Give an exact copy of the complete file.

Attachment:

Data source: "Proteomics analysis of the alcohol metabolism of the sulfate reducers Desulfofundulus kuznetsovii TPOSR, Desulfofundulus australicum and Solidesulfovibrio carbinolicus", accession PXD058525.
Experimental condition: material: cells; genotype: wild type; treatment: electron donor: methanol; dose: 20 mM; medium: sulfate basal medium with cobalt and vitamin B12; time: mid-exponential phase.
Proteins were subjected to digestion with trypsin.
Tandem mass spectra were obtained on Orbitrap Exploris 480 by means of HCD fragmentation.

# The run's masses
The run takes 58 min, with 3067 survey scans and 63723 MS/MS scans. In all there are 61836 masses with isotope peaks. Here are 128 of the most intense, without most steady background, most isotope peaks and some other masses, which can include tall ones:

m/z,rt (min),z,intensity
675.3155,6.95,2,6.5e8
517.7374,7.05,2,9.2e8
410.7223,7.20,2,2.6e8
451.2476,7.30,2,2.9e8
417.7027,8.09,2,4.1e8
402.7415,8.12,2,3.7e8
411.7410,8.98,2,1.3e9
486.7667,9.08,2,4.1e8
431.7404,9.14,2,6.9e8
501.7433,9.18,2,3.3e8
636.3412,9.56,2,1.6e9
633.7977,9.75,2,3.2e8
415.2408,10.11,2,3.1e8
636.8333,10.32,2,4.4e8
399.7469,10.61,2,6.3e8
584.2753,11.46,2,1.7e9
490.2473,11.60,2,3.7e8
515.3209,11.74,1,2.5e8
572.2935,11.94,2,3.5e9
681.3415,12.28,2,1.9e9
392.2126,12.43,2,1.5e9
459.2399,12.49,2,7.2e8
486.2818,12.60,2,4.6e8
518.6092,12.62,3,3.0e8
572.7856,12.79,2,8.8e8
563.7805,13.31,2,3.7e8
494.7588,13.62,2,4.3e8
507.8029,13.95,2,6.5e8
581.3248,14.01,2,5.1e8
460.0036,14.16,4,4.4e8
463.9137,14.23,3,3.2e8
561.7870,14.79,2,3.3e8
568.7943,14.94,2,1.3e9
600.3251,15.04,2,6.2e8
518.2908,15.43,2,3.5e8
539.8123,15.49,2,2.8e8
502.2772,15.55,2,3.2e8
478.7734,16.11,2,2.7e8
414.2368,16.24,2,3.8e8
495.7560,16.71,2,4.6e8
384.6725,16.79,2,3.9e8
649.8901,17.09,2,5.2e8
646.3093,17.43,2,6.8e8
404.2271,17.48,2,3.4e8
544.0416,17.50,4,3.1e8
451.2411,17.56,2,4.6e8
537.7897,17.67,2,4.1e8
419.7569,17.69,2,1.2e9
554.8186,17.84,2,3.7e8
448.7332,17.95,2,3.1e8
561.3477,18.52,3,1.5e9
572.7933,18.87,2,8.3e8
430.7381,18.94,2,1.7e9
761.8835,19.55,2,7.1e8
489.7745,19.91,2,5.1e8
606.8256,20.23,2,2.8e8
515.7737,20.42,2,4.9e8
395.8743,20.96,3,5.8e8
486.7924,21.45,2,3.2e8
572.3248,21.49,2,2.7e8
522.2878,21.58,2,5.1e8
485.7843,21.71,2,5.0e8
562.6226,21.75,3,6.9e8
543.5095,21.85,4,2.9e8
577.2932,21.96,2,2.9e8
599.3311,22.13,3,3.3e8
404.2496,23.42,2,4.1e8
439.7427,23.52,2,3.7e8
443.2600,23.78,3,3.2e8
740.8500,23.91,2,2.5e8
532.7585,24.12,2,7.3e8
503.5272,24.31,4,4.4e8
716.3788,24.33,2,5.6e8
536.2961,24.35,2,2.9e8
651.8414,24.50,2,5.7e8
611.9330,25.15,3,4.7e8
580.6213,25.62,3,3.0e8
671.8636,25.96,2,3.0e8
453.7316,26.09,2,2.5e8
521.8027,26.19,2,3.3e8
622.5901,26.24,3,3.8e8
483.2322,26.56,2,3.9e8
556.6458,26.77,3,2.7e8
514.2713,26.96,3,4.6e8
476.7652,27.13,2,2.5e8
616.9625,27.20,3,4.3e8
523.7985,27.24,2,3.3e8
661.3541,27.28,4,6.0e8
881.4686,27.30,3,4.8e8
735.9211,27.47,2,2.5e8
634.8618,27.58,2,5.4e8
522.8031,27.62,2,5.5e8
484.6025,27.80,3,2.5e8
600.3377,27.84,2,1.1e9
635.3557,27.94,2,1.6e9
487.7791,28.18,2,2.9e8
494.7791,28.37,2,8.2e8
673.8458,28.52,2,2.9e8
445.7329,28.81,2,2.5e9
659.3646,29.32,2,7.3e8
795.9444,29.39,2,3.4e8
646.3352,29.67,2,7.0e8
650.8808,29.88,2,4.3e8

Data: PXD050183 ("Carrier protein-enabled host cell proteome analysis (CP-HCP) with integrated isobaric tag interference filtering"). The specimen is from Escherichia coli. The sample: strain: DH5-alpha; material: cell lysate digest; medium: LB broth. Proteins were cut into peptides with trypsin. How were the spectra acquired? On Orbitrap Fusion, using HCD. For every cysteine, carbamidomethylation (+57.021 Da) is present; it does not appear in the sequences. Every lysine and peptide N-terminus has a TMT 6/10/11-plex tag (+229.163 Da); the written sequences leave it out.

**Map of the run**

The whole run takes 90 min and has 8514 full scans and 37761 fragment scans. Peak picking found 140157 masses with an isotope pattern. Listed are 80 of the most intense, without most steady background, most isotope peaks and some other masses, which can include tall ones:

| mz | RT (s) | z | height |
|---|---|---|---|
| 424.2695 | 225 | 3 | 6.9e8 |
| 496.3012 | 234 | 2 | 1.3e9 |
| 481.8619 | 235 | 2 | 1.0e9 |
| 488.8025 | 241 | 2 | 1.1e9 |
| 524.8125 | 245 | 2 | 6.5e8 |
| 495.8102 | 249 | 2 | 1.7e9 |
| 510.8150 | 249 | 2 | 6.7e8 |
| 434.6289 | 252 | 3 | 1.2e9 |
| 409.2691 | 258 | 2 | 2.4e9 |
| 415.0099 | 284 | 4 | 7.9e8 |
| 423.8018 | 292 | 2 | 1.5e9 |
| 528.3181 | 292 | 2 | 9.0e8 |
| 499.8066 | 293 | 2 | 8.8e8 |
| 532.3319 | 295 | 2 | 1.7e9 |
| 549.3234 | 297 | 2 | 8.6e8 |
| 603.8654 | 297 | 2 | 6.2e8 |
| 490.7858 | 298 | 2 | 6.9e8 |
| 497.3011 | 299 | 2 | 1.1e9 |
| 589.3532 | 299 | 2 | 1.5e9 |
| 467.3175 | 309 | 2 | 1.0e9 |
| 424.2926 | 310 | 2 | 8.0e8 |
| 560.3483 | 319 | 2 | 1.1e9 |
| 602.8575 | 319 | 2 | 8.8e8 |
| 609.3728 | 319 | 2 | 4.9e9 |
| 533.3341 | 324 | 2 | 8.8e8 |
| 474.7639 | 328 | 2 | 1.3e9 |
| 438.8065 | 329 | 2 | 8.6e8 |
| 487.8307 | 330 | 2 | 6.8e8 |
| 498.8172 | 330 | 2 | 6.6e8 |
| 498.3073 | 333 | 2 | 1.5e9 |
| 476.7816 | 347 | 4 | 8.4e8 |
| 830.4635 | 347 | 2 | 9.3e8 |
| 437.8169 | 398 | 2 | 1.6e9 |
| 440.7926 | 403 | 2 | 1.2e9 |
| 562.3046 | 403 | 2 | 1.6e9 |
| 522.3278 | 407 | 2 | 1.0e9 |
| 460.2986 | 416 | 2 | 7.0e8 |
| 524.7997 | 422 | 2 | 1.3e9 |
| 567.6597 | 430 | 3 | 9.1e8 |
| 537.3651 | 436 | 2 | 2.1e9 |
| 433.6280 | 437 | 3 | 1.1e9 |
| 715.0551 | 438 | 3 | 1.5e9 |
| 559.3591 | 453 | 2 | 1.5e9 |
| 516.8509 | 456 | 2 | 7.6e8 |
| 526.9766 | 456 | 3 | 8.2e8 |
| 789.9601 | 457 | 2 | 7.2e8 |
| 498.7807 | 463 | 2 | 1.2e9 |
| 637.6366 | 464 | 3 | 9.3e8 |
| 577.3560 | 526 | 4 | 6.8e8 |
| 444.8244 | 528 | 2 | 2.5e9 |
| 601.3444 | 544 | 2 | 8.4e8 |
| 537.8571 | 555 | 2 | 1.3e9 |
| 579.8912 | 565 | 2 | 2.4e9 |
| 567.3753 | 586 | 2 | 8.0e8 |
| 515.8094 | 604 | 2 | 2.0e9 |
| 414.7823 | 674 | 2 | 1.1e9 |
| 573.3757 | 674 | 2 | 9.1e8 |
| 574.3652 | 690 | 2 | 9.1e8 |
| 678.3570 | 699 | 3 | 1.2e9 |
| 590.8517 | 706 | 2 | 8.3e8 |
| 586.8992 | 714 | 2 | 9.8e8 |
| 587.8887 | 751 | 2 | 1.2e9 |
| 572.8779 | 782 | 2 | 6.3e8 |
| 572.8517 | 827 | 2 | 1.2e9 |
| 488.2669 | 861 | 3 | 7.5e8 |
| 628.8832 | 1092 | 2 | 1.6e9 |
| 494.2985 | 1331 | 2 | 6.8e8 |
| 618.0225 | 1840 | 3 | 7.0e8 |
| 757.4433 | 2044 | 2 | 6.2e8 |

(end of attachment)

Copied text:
Data source: "Proteomics analysis of the alcohol metabolism of the sulfate reducers Desulfofundulus kuznetsovii TPOSR, Desulfofundulus australicum and Solidesulfovibrio carbinolicus", accession PXD058525.
Experimental condition: material: cells; genotype: wild type; treatment: electron donor: methanol; dose: 20 mM; medium: sulfate basal medium with cobalt and vitamin B12; time: mid-exponential phase.
Proteins were subjected to digestion with trypsin.
Tandem mass spectra were obtained on Orbitrap Exploris 480 by means of HCD fragmentation.

# The run's masses
The run takes 58 min, with 3067 survey scans and 63723 MS/MS scans. In all there are 61836 masses with isotope peaks. Here are 128 of the most intense, without most steady background, most isotope peaks and some other masses, which can include tall ones:

m/z,rt (min),z,intensity
675.3155,6.95,2,6.5e8
517.7374,7.05,2,9.2e8
410.7223,7.20,2,2.6e8
451.2476,7.30,2,2.9e8
417.7027,8.09,2,4.1e8
402.7415,8.12,2,3.7e8
411.7410,8.98,2,1.3e9
486.7667,9.08,2,4.1e8
431.7404,9.14,2,6.9e8
501.7433,9.18,2,3.3e8
636.3412,9.56,2,1.6e9
633.7977,9.75,2,3.2e8
415.2408,10.11,2,3.1e8
636.8333,10.32,2,4.4e8
399.7469,10.61,2,6.3e8
584.2753,11.46,2,1.7e9
490.2473,11.60,2,3.7e8
515.3209,11.74,1,2.5e8
572.2935,11.94,2,3.5e9
681.3415,12.28,2,1.9e9
392.2126,12.43,2,1.5e9
459.2399,12.49,2,7.2e8
486.2818,12.60,2,4.6e8
518.6092,12.62,3,3.0e8
572.7856,12.79,2,8.8e8
563.7805,13.31,2,3.7e8
494.7588,13.62,2,4.3e8
507.8029,13.95,2,6.5e8
581.3248,14.01,2,5.1e8
460.0036,14.16,4,4.4e8
463.9137,14.23,3,3.2e8
561.7870,14.79,2,3.3e8
568.7943,14.94,2,1.3e9
600.3251,15.04,2,6.2e8
518.2908,15.43,2,3.5e8
539.8123,15.49,2,2.8e8
502.2772,15.55,2,3.2e8
478.7734,16.11,2,2.7e8
414.2368,16.24,2,3.8e8
495.7560,16.71,2,4.6e8
384.6725,16.79,2,3.9e8
649.8901,17.09,2,5.2e8
646.3093,17.43,2,6.8e8
404.2271,17.48,2,3.4e8
544.0416,17.50,4,3.1e8
451.2411,17.56,2,4.6e8
537.7897,17.67,2,4.1e8
419.7569,17.69,2,1.2e9
554.8186,17.84,2,3.7e8
448.7332,17.95,2,3.1e8
561.3477,18.52,3,1.5e9
572.7933,18.87,2,8.3e8
430.7381,18.94,2,1.7e9
761.8835,19.55,2,7.1e8
489.7745,19.91,2,5.1e8
606.8256,20.23,2,2.8e8
515.7737,20.42,2,4.9e8
395.8743,20.96,3,5.8e8
486.7924,21.45,2,3.2e8
572.3248,21.49,2,2.7e8
522.2878,21.58,2,5.1e8
485.7843,21.71,2,5.0e8
562.6226,21.75,3,6.9e8
543.5095,21.85,4,2.9e8
577.2932,21.96,2,2.9e8
599.3311,22.13,3,3.3e8
404.2496,23.42,2,4.1e8
439.7427,23.52,2,3.7e8
443.2600,23.78,3,3.2e8
740.8500,23.91,2,2.5e8
532.7585,24.12,2,7.3e8
503.5272,24.31,4,4.4e8
716.3788,24.33,2,5.6e8
536.2961,24.35,2,2.9e8
651.8414,24.50,2,5.7e8
611.9330,25.15,3,4.7e8
580.6213,25.62,3,3.0e8
671.8636,25.96,2,3.0e8
453.7316,26.09,2,2.5e8
521.8027,26.19,2,3.3e8
622.5901,26.24,3,3.8e8
483.2322,26.56,2,3.9e8
556.6458,26.77,3,2.7e8
514.2713,26.96,3,4.6e8
476.7652,27.13,2,2.5e8
616.9625,27.20,3,4.3e8
523.7985,27.24,2,3.3e8
661.3541,27.28,4,6.0e8
881.4686,27.30,3,4.8e8
735.9211,27.47,2,2.5e8
634.8618,27.58,2,5.4e8
522.8031,27.62,2,5.5e8
484.6025,27.80,3,2.5e8
600.3377,27.84,2,1.1e9
635.3557,27.94,2,1.6e9
487.7791,28.18,2,2.9e8
494.7791,28.37,2,8.2e8
673.8458,28.52,2,2.9e8
445.7329,28.81,2,2.5e9
659.3646,29.32,2,7.3e8
795.9444,29.39,2,3.4e8
646.3352,29.67,2,7.0e8
650.8808,29.88,2,4.3e8

Data: PXD050183 ("Carrier protein-enabled host cell proteome analysis (CP-HCP) with integrated isobaric tag interference filtering"). The specimen is from Escherichia coli. The sample: strain: DH5-alpha; material: cell lysate digest; medium: LB broth. Proteins were cut into peptides with trypsin. How were the spectra acquired? On Orbitrap Fusion, using HCD. For every cysteine, carbamidomethylation (+57.021 Da) is present; it does not appear in the sequences. Every lysine and peptide N-terminus has a TMT 6/10/11-plex tag (+229.163 Da); the written sequences leave it out.

**Map of the run**

The whole run takes 90 min and has 8514 full scans and 37761 fragment scans. Peak picking found 140157 masses with an isotope pattern. Listed are 80 of the most intense, without most steady background, most isotope peaks and some other masses, which can include tall ones:

| mz | RT (s) | z | height |
|---|---|---|---|
| 424.2695 | 225 | 3 | 6.9e8 |
| 496.3012 | 234 | 2 | 1.3e9 |
| 481.8619 | 235 | 2 | 1.0e9 |
| 488.8025 | 241 | 2 | 1.1e9 |
| 524.8125 | 245 | 2 | 6.5e8 |
| 495.8102 | 249 | 2 | 1.7e9 |
| 510.8150 | 249 | 2 | 6.7e8 |
| 434.6289 | 252 | 3 | 1.2e9 |
| 409.2691 | 258 | 2 | 2.4e9 |
| 415.0099 | 284 | 4 | 7.9e8 |
| 423.8018 | 292 | 2 | 1.5e9 |
| 528.3181 | 292 | 2 | 9.0e8 |
| 499.8066 | 293 | 2 | 8.8e8 |
| 532.3319 | 295 | 2 | 1.7e9 |
| 549.3234 | 297 | 2 | 8.6e8 |
| 603.8654 | 297 | 2 | 6.2e8 |
| 490.7858 | 298 | 2 | 6.9e8 |
| 497.3011 | 299 | 2 | 1.1e9 |
| 589.3532 | 299 | 2 | 1.5e9 |
| 467.3175 | 309 | 2 | 1.0e9 |
| 424.2926 | 310 | 2 | 8.0e8 |
| 560.3483 | 319 | 2 | 1.1e9 |
| 602.8575 | 319 | 2 | 8.8e8 |
| 609.3728 | 319 | 2 | 4.9e9 |
| 533.3341 | 324 | 2 | 8.8e8 |
| 474.7639 | 328 | 2 | 1.3e9 |
| 438.8065 | 329 | 2 | 8.6e8 |
| 487.8307 | 330 | 2 | 6.8e8 |
| 498.8172 | 330 | 2 | 6.6e8 |
| 498.3073 | 333 | 2 | 1.5e9 |
| 476.7816 | 347 | 4 | 8.4e8 |
| 830.4635 | 347 | 2 | 9.3e8 |
| 437.8169 | 398 | 2 | 1.6e9 |
| 440.7926 | 403 | 2 | 1.2e9 |
| 562.3046 | 403 | 2 | 1.6e9 |
| 522.3278 | 407 | 2 | 1.0e9 |
| 460.2986 | 416 | 2 | 7.0e8 |
| 524.7997 | 422 | 2 | 1.3e9 |
| 567.6597 | 430 | 3 | 9.1e8 |
| 537.3651 | 436 | 2 | 2.1e9 |
| 433.6280 | 437 | 3 | 1.1e9 |
| 715.0551 | 438 | 3 | 1.5e9 |
| 559.3591 | 453 | 2 | 1.5e9 |
| 516.8509 | 456 | 2 | 7.6e8 |
| 526.9766 | 456 | 3 | 8.2e8 |
| 789.9601 | 457 | 2 | 7.2e8 |
| 498.7807 | 463 | 2 | 1.2e9 |
| 637.6366 | 464 | 3 | 9.3e8 |
| 577.3560 | 526 | 4 | 6.8e8 |
| 444.8244 | 528 | 2 | 2.5e9 |
| 601.3444 | 544 | 2 | 8.4e8 |
| 537.8571 | 555 | 2 | 1.3e9 |
| 579.8912 | 565 | 2 | 2.4e9 |
| 567.3753 | 586 | 2 | 8.0e8 |
| 515.8094 | 604 | 2 | 2.0e9 |
| 414.7823 | 674 | 2 | 1.1e9 |
| 573.3757 | 674 | 2 | 9.1e8 |
| 574.3652 | 690 | 2 | 9.1e8 |
| 678.3570 | 699 | 3 | 1.2e9 |
| 590.8517 | 706 | 2 | 8.3e8 |
| 586.8992 | 714 | 2 | 9.8e8 |
| 587.8887 | 751 | 2 | 1.2e9 |
| 572.8779 | 782 | 2 | 6.3e8 |
| 572.8517 | 827 | 2 | 1.2e9 |
| 488.2669 | 861 | 3 | 7.5e8 |
| 628.8832 | 1092 | 2 | 1.6e9 |
| 494.2985 | 1331 | 2 | 6.8e8 |
| 618.0225 | 1840 | 3 | 7.0e8 |
| 757.4433 | 2044 | 2 | 6.2e8 |